The second issue on which there was no clarity is how long do we stay? What is the definition of success? The president talked vaguely about democracy. Are we going to stay until there is democracy in Iraq, or are we going to leave sooner, and if sooner, when? By leaving this issue open, we are, in fact, encouraging the Iraqi politicians to engage in competition of demands for an earlier American withdrawal. You ran an excerpt earlier about the defense minister already talking about it being months. Actually, he may well be right.

The third issue on which the president was utterly silent is the fact that Iraq is now part of a larger Middle East conundrum that we confront, and we cannot leave Iraq without significant progress on the Israeli-Palestinian peace process because if we do leave without such progress, the next Iraqi government will be very anti-American, very anti-Israeli and hence will still be stuck with the serious confrontation.

So I think the speech was a step in the right direction. I didn’t like some of its rhetoric. I mean, the fact that he labels Iraq as the central front in the war on terrorism, I don’t know what that means. The fact that he’s going to bequeath to the Iraqis a new prison in the middle of their country, I thought it was a strange definition of our legacy, but it was vague on the fundamental issues.

RAY SUAREZ: Mr. Mead, can the notion of full sovereignty after June 30 live side by side with 140,000 troops on indefinite assignment in that country?

WALTER RUSSELL MEAD: Well, it’s going to be tricky. But I do think that the political realities are such that the United States won’t be able to operate a lot of military operations that the Iraqi government doesn’t approve of. Again, we’re already seeing now that the United States confers with the Iraqis and takes their advice about situations like the one in Fallujah or like the one in Najaf, so in some ways the transfer of moral authority and political authority to Iraqis has already begun.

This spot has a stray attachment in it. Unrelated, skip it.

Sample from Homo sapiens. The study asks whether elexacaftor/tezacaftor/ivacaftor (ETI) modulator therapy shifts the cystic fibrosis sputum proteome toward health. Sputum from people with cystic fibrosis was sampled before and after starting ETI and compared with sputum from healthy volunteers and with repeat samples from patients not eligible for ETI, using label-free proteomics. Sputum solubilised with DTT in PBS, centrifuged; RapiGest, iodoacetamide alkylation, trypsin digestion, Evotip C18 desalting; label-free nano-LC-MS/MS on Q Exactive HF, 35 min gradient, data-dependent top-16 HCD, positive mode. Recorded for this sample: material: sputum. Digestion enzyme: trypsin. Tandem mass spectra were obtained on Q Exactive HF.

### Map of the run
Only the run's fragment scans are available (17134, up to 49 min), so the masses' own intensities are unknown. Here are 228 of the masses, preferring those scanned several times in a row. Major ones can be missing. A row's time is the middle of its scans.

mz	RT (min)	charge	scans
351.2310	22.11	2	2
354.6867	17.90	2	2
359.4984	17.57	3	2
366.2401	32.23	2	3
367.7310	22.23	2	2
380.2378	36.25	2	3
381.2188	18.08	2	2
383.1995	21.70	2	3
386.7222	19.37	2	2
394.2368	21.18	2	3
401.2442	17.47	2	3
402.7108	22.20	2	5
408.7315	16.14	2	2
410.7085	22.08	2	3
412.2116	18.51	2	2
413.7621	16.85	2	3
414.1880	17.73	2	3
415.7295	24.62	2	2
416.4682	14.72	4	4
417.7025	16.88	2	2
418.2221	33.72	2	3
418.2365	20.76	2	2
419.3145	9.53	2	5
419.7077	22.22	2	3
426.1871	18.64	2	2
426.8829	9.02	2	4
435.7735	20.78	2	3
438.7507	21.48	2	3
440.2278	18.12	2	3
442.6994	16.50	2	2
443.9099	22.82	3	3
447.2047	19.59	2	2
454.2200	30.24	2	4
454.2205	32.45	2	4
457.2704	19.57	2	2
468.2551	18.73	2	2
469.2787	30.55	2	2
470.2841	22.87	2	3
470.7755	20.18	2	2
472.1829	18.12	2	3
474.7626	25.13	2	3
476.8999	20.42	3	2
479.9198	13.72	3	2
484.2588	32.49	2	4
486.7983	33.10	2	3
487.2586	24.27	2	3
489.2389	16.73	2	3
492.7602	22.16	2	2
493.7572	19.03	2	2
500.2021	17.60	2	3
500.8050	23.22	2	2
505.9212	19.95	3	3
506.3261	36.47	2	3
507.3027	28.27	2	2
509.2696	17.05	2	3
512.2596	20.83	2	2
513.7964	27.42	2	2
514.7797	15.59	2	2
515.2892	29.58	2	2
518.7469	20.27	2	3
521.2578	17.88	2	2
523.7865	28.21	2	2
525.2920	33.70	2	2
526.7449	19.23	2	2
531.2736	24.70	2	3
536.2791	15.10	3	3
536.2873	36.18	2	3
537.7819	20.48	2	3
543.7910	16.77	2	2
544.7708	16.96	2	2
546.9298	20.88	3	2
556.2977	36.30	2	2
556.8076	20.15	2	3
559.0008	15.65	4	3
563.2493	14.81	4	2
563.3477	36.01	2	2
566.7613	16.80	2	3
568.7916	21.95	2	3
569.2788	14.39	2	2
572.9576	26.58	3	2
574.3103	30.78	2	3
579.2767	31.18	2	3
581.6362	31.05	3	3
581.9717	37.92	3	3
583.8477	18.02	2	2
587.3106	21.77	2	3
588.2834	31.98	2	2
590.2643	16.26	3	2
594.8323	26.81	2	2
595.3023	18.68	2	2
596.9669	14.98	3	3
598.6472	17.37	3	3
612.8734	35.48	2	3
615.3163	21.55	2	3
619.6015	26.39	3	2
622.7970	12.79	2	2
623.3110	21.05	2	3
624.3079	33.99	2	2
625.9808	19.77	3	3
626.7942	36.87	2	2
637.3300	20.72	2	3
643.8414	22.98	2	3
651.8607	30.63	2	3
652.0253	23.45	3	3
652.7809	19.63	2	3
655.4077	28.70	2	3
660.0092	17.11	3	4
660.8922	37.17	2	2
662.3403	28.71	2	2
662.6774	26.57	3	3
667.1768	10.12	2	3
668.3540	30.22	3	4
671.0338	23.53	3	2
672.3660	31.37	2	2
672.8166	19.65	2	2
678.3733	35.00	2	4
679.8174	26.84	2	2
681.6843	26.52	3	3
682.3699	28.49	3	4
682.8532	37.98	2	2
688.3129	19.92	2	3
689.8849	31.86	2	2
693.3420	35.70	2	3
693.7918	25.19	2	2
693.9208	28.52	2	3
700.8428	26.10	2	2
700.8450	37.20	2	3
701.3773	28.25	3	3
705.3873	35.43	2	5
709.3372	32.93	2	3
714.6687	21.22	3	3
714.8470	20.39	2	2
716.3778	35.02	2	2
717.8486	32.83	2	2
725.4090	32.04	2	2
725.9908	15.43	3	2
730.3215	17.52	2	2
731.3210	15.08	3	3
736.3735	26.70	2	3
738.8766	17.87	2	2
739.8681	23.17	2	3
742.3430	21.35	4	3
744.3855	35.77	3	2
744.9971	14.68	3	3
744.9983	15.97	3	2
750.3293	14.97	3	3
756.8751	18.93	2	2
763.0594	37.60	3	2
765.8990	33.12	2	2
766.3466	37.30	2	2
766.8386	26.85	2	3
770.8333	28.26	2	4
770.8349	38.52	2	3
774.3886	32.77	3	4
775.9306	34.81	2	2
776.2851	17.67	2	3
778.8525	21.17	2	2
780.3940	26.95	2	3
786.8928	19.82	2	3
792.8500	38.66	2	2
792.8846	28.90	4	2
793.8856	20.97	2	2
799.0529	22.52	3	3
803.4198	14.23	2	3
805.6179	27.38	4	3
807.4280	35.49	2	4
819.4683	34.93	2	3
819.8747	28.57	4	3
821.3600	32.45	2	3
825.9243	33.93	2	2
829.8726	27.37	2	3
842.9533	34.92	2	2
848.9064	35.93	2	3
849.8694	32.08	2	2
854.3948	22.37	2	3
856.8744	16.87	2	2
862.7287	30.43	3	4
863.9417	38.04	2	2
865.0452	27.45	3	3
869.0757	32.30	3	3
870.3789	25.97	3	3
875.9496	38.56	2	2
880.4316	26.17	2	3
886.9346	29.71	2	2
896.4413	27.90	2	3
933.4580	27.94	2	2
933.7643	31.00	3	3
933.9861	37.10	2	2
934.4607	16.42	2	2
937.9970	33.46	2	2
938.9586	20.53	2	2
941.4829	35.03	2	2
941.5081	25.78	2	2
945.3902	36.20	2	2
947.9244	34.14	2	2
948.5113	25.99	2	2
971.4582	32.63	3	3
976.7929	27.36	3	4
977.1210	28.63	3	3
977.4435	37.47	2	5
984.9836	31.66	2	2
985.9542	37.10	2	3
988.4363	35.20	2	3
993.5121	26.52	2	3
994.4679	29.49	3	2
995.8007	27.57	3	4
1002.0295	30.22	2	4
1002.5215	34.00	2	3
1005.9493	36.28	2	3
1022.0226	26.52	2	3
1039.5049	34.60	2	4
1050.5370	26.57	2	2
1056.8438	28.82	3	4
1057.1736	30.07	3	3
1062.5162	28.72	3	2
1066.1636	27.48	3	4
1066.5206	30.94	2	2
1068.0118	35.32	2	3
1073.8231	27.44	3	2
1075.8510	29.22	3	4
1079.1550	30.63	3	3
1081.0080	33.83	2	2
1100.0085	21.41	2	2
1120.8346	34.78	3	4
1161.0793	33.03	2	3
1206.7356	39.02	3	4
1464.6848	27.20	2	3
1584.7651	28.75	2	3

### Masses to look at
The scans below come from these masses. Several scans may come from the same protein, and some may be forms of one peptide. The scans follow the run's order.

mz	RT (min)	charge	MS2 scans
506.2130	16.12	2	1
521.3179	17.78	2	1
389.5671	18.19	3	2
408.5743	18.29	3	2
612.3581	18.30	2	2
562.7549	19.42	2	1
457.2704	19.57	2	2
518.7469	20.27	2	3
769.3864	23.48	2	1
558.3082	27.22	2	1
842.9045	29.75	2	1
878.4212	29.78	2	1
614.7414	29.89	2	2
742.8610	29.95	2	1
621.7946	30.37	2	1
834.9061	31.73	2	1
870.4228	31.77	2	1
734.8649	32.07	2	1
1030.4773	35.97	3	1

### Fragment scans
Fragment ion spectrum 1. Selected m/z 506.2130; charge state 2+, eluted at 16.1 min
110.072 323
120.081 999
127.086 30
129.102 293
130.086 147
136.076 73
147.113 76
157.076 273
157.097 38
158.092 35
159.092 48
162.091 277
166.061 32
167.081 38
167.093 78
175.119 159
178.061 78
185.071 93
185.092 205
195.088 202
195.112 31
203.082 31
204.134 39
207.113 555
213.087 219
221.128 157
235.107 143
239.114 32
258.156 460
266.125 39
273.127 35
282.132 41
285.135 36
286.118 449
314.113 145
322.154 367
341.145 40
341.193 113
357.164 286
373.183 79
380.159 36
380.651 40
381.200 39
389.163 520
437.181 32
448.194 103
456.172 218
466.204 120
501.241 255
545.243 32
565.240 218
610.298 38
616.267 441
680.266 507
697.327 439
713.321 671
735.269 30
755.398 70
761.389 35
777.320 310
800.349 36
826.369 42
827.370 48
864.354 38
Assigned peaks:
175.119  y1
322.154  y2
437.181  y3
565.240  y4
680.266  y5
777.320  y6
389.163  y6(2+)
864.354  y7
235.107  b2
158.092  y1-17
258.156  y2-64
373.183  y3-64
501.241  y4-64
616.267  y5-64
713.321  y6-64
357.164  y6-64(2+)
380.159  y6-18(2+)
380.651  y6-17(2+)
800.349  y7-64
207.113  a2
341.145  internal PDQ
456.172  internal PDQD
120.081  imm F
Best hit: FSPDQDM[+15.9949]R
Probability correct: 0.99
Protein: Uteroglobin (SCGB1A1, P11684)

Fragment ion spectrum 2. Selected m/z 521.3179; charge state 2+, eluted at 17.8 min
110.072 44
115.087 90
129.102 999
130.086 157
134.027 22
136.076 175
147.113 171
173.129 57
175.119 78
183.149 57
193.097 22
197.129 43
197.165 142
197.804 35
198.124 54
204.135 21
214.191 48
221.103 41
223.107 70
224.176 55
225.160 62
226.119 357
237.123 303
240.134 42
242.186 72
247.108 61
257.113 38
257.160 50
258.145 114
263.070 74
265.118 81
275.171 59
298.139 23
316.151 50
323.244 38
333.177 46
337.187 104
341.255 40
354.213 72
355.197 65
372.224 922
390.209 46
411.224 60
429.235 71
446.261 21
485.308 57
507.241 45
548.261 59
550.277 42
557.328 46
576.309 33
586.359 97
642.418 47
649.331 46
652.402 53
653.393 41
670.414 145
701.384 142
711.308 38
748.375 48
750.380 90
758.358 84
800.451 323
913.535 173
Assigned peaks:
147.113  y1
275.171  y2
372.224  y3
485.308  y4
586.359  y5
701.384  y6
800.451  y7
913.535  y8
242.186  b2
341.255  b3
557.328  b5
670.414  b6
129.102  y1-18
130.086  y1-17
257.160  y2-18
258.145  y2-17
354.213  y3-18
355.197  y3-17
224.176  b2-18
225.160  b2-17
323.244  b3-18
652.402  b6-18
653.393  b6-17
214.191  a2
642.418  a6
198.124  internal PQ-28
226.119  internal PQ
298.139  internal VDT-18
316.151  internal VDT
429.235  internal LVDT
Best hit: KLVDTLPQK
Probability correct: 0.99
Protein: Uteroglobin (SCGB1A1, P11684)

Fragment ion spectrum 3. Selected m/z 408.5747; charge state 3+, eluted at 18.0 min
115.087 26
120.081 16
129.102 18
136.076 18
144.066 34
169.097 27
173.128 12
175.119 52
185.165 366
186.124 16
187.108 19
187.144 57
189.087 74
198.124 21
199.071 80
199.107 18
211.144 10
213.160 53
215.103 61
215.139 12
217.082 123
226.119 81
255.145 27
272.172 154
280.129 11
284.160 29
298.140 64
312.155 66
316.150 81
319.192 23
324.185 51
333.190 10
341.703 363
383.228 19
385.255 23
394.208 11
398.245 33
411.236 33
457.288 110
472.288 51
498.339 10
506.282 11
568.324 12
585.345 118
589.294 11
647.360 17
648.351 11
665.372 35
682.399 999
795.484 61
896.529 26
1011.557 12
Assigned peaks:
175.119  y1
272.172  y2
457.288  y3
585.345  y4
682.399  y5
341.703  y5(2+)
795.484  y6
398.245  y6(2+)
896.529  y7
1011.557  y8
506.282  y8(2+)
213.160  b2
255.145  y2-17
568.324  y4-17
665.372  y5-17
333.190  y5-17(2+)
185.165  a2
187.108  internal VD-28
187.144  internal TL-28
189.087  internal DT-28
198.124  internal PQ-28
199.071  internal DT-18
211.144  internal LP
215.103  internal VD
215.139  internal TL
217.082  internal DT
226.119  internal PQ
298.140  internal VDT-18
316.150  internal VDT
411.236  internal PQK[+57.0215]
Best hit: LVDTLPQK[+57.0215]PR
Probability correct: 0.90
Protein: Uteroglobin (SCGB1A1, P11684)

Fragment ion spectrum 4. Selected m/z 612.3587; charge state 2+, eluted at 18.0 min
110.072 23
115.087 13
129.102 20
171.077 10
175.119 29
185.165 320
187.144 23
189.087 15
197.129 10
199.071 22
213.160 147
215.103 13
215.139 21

I mean, I absolutely agree with Dr. Brzezinski that this is going to be a very tricky situation. In some ways if a sovereign Iraqi government asks U.S. troops to leave earlier than we might otherwise, many Americans might welcome that as an honorable, graceful exit. Job is done. We’ve been asked to leave. We’re not an imperial power. We go home. And our troops are safe and sound where we like them to be.

RAY SUAREZ: But, given the tensions that rack Iraq today, is it plausible in the scheme laid out last night to train in quick order Iraqi security forces, both police and military-type forces, that can handle the day-to-day operations of a country with that unusual social, cultural and geographical set of realities, Mr. Mead?

WALTER RUSSELL MEAD: I think it’s a real question. I think one of the reasons the president was vague about timing and numbers of troops is because nobody living can know the answer to those questions. They’re going to depend on events. They’re going to depend on the capability of these new forces.

I think what the United States is now gambling on or betting on is that the new sovereign internationally recognized government of Iraq with a short interim period before elections is going to be legitimate enough to command more loyalty from the new Iraqi armed forces. So they will gradually become more effective and more and more of the routine patrols and other things can be turned over to these troops and that the American presence can gradually begin to disappear from the streets.